Filling Up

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A WARBLING CHARM of magpies in the macrocarpa serenaded the windy forecourt of the service station. Two weather-beaten cockies were filling up their mud-splattered gas-guzzlers and chatting away to one another in the desultory fashion of their kind.

“What do you reckon on this latest attempt to make us pay for climate change?”, said the farmer in the blue windbreaker.

“Not much.”, said the farmer wearing a green jersey. “It’s just like all the others. Designed to make the townies feel better. Won’t make a bit of difference out here.”

The two men hung up their respective hoses and ambled into the station to pay for their purchases.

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Gidday, Bharat!”, said Green Jersey, “What’s the damage?”

“For the petrol? $112.00. To the planet? Incalculable.”

“You’re in the wrong business for a Greenie, Bharat. I keep telling you.”

“Yes, you do. And I keep telling you that it doesn’t matter what any of us do. What humanity has unleashed cannot now be stopped.”

“So you keep telling us,” said Blue Windbreaker. “But if it can’t be stopped, then what’s the point of worrying about it?”

“That’s right,” chipped in Green Jersey, “que sera, sera.”

“You know what makes me laugh, Bharat me old mate?” Blue Windbreaker continued.

“I could not possibly imagine, my friend, but I suspect I’m about to find out.”

“You most certainly are. And it’s this. New Zealand’s entire contribution to climate change represents just 0.17 percent of global emissions. That is zero-point-one-seven, Bharat. Not even two-tenths of one percent. That’s what all this fuss is about: zero-point-one-seven-fucking-percent. Mr James-bloody-Shaw could pass a law shutting down everything. Every factory, every farm, every tractor and every car. He could order the whole damn country planted-out in Kauri, Rimu, Kahikatea and Totara, and have every last human-being shipped across the Tasman to bother the Aussies. And guess what? The world wouldn’t even notice. That’s how big a difference we would make, Bharat. Hell! The Aussies themselves, with five times our population, only contribute 1 percent!”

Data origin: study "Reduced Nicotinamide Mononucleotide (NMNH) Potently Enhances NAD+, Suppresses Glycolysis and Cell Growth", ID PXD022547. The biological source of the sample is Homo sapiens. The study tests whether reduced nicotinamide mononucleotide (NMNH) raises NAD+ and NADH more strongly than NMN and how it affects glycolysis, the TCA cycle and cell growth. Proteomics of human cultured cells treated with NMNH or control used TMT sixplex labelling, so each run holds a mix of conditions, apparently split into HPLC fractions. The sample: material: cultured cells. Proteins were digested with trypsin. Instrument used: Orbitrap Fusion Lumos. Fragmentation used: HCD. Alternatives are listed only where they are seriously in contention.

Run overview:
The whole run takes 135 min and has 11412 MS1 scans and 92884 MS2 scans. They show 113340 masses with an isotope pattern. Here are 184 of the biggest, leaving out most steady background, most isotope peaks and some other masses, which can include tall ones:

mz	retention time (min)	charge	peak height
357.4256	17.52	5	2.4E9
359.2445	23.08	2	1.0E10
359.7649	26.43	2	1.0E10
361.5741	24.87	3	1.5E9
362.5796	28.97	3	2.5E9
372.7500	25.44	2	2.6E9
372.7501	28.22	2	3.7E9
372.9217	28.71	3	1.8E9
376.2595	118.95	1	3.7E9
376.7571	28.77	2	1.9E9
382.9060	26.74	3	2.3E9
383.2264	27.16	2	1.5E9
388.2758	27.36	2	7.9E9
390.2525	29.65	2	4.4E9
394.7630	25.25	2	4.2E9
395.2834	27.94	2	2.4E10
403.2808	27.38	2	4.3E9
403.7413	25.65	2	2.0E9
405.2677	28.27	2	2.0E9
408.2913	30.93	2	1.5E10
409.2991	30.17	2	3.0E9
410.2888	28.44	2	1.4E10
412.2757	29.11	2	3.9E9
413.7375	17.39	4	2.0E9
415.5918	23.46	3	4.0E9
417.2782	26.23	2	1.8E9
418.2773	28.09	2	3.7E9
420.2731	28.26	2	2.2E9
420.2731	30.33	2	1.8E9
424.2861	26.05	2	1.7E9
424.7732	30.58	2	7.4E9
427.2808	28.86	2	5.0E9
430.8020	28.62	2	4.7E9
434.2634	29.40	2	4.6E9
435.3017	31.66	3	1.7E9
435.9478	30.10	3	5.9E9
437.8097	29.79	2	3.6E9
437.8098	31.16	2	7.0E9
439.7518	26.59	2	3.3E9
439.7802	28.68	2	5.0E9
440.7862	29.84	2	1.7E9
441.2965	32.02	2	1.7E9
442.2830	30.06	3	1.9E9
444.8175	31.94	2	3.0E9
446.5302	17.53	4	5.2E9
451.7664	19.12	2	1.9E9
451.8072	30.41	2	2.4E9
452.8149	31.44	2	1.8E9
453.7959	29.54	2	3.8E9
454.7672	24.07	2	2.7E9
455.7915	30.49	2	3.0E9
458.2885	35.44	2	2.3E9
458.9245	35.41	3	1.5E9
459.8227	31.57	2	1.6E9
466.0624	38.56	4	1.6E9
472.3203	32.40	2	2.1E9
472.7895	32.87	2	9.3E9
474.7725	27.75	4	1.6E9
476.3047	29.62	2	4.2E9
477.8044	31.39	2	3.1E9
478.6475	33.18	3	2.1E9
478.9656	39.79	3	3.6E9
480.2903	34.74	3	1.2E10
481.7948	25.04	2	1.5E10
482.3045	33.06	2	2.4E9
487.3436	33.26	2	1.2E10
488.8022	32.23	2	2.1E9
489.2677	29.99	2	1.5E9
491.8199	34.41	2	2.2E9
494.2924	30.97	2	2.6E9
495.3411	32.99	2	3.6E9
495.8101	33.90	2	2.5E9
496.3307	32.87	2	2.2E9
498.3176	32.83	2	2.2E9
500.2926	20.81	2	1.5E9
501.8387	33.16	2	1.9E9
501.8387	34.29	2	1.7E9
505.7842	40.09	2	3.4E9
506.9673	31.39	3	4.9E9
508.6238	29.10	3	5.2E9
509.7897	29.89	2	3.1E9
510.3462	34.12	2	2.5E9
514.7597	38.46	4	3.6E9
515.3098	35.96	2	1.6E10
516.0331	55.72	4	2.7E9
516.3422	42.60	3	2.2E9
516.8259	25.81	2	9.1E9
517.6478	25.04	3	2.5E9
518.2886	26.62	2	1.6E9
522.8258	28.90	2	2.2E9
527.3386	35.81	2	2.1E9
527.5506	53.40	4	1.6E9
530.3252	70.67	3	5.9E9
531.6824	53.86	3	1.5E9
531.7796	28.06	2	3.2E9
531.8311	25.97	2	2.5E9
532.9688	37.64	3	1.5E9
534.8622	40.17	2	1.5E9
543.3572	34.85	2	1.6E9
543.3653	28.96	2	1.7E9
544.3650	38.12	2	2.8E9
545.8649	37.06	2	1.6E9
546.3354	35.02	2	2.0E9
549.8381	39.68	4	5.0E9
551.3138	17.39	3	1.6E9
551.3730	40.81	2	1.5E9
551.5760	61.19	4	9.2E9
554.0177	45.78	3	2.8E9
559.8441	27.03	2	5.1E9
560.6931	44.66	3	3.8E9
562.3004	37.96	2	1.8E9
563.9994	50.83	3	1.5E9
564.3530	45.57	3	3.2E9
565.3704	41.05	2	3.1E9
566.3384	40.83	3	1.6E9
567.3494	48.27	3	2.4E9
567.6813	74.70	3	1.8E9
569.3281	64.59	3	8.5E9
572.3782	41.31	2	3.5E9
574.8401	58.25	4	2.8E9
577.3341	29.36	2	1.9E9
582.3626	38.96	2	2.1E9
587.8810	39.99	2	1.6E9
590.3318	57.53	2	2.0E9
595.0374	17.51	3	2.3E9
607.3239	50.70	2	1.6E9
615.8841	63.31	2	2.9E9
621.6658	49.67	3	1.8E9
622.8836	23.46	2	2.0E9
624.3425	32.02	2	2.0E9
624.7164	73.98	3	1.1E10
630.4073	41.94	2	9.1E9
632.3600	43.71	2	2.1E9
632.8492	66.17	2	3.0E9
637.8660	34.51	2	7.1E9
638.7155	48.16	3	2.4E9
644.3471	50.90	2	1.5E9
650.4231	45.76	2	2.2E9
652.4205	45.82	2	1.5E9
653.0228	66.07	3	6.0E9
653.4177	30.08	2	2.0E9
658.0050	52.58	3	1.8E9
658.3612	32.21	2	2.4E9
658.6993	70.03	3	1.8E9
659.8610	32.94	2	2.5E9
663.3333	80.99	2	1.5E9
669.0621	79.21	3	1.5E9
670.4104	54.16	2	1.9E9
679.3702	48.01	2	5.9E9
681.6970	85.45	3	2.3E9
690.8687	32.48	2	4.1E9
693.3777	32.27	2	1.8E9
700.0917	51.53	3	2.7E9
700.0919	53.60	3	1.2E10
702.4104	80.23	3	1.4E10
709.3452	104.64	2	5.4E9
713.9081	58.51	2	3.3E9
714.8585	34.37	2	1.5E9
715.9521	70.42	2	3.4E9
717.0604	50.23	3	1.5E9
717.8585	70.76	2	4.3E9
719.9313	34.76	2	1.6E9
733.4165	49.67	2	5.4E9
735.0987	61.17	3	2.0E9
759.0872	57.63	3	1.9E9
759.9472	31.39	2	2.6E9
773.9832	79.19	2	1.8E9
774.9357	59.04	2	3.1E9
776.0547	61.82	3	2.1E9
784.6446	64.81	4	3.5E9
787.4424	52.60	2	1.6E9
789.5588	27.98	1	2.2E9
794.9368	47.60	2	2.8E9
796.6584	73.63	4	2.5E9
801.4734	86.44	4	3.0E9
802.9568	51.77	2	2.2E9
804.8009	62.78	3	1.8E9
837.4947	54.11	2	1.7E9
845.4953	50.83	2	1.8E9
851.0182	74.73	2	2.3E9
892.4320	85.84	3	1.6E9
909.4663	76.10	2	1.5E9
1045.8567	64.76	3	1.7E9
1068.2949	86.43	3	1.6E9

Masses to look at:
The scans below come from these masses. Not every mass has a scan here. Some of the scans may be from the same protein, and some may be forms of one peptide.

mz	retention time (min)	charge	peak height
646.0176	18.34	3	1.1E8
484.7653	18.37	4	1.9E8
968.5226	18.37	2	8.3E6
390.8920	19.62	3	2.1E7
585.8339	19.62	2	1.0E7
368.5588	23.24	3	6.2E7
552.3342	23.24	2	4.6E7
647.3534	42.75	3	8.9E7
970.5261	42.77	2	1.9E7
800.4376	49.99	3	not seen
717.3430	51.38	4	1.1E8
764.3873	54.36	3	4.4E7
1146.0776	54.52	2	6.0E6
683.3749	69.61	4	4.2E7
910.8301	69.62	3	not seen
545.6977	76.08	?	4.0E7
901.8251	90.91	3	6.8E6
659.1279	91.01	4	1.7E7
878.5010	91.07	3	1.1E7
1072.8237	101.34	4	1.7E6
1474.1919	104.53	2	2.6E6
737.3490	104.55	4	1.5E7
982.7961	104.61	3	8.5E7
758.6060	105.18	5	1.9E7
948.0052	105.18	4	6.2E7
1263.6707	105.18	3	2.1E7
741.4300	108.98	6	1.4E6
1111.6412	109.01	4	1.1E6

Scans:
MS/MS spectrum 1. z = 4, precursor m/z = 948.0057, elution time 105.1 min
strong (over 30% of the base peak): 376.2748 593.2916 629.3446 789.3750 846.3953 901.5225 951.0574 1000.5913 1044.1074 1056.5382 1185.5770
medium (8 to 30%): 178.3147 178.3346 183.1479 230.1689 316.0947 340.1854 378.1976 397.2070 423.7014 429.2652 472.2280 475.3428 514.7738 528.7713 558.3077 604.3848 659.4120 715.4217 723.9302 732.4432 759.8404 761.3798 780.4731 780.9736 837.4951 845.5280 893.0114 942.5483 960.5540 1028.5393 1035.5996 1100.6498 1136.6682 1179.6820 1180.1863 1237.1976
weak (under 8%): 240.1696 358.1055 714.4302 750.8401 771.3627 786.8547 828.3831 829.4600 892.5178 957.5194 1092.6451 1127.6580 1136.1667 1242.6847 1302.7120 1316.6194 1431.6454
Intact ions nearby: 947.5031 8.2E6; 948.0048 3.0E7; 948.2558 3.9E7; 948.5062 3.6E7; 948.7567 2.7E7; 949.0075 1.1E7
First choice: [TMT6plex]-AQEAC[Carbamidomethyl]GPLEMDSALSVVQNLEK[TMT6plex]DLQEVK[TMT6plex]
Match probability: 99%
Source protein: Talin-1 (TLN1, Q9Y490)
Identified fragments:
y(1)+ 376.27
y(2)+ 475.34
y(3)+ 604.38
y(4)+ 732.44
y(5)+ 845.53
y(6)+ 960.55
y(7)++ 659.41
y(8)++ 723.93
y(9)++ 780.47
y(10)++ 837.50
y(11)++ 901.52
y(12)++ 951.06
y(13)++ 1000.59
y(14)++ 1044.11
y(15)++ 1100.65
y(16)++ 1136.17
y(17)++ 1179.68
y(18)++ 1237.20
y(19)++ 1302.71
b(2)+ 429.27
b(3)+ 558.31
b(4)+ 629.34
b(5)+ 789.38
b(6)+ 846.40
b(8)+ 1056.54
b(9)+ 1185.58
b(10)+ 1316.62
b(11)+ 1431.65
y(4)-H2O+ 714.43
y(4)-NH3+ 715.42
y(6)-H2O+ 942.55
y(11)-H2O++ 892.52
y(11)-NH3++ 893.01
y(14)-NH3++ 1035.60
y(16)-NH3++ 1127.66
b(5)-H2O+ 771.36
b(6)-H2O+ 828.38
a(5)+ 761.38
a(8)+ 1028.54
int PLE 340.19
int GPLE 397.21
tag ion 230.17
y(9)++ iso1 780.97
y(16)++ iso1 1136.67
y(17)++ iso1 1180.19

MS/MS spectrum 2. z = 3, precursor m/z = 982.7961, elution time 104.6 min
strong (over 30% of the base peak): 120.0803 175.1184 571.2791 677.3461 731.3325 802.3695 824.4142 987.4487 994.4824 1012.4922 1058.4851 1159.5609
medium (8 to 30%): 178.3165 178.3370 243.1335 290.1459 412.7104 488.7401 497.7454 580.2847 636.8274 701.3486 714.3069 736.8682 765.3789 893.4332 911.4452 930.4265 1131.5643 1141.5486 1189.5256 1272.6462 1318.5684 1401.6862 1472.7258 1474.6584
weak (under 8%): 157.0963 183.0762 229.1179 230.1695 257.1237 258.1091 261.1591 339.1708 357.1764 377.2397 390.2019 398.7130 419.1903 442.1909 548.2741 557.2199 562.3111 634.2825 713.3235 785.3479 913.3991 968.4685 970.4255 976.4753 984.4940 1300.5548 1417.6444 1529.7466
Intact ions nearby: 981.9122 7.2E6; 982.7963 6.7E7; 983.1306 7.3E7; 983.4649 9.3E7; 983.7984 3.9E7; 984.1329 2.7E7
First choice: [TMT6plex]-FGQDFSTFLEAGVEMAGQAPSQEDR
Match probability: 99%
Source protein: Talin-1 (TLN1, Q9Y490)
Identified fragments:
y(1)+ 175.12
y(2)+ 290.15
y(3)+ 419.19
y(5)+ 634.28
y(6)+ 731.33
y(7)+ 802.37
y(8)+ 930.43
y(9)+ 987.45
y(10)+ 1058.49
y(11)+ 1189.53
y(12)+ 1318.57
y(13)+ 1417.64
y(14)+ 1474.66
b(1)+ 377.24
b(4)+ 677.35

The service-station owner handed over Green Jersey’s receipt.

“What do I owe you?”, said Blue Windbreaker.

“Yours is $97.50.”

The farmer hands over his card and scratches his chin.

“That was a mighty sobering piece of information we just heard. Mighty sobering. I’m afraid I have nothing to match it statistics-wise. What I’ve got, Bharat, is more in the nature of an observation.”

“Truly, I am being heaped high with the wisdom of my customers this blustery afternoon”, replies the service-station’s owner, as the magpies unleash a fresh volley of cackles.

“Yes, you are, Bharat. So pay close attention. What occurs to me every time I hear the likes of Russel-bloody-Norman unleashing yet another of his ‘let’s kill all the climate-criminals cows’ tirades – is this. If Climate Change is real. And if, as you say Bharat, it can’t be stopped. Then wouldn’t it make sense for all the bloody townies to be extra bloody nice to us bloody cockies? Right now, there are only 30,000 families who know three-fifths-of-fuck-all about how to grow crops and raise livestock. Thirty-thousand families upon whom the rest of the five million useless bastards who make up this country are going to have rely for everything. The food in their bellies. The clothes on their backs. From what I’ve read, we’ll still be able to grow stuff here, even when the rest of the planet really begins to cook. So, like I say, wouldn’t it make a whole lot of sense for the townies to treat us cockies with just a little bit of fucking respect?”

“Perhaps”, says the service-station’s owner, handing over Blue Windbreaker’s credit card and receipt. “Or, maybe, they think they’ll be able to ride out into the countryside, like the Bolsheviks did on their armoured trains, and commandeer all the food they need from the barns of you climate-change-denying Kulaks?”

“Why am I not surprised that you know stuff like that, Bharat? I wonder if BP knows they’ve sold their franchise to a bloody socialist!”

“Not a socialist, my friend, just a student of history.”

“Yeah? Well here’s another blast from the past. Do you know what the American revolutionaries put on their flag before Betsy Ross sewed them Old Glory?”

“I believe I do. It featured a serpent coiled above the motto ‘Don’t Tread On Me!”

“That’s right! That’s exactly what it said. And that pretty little communist in Wellington better not try. I don’t know about you, neighbour, but if she thinks she’s getting her hands on my semi-automatics then she’s sillier than she looks!”

“Amen to that, mate. Amen to that. And if you ever need a spare box of ammo, don’t you hesitate to ask. I’ve got plenty!”

“You didn’t hear that, Bharat.”

“Hear what, gentlemen? I heard nothing.”

“Hah! You’re a good bastard, Bharat. Even if you are a bloody … historian.”

The cockies climbed up into the cabs of their gas-guzzling utes and hauled out onto the highway in a shower of gravel and a cloud of exhaust fumes.

Bharat watched them go, shook his head, and resumed reading the district library’s pristine copy of A Beginner’s Guide To The Russian Revolution.

The magpies in the macrocarpa chortled.

17 COMMENTS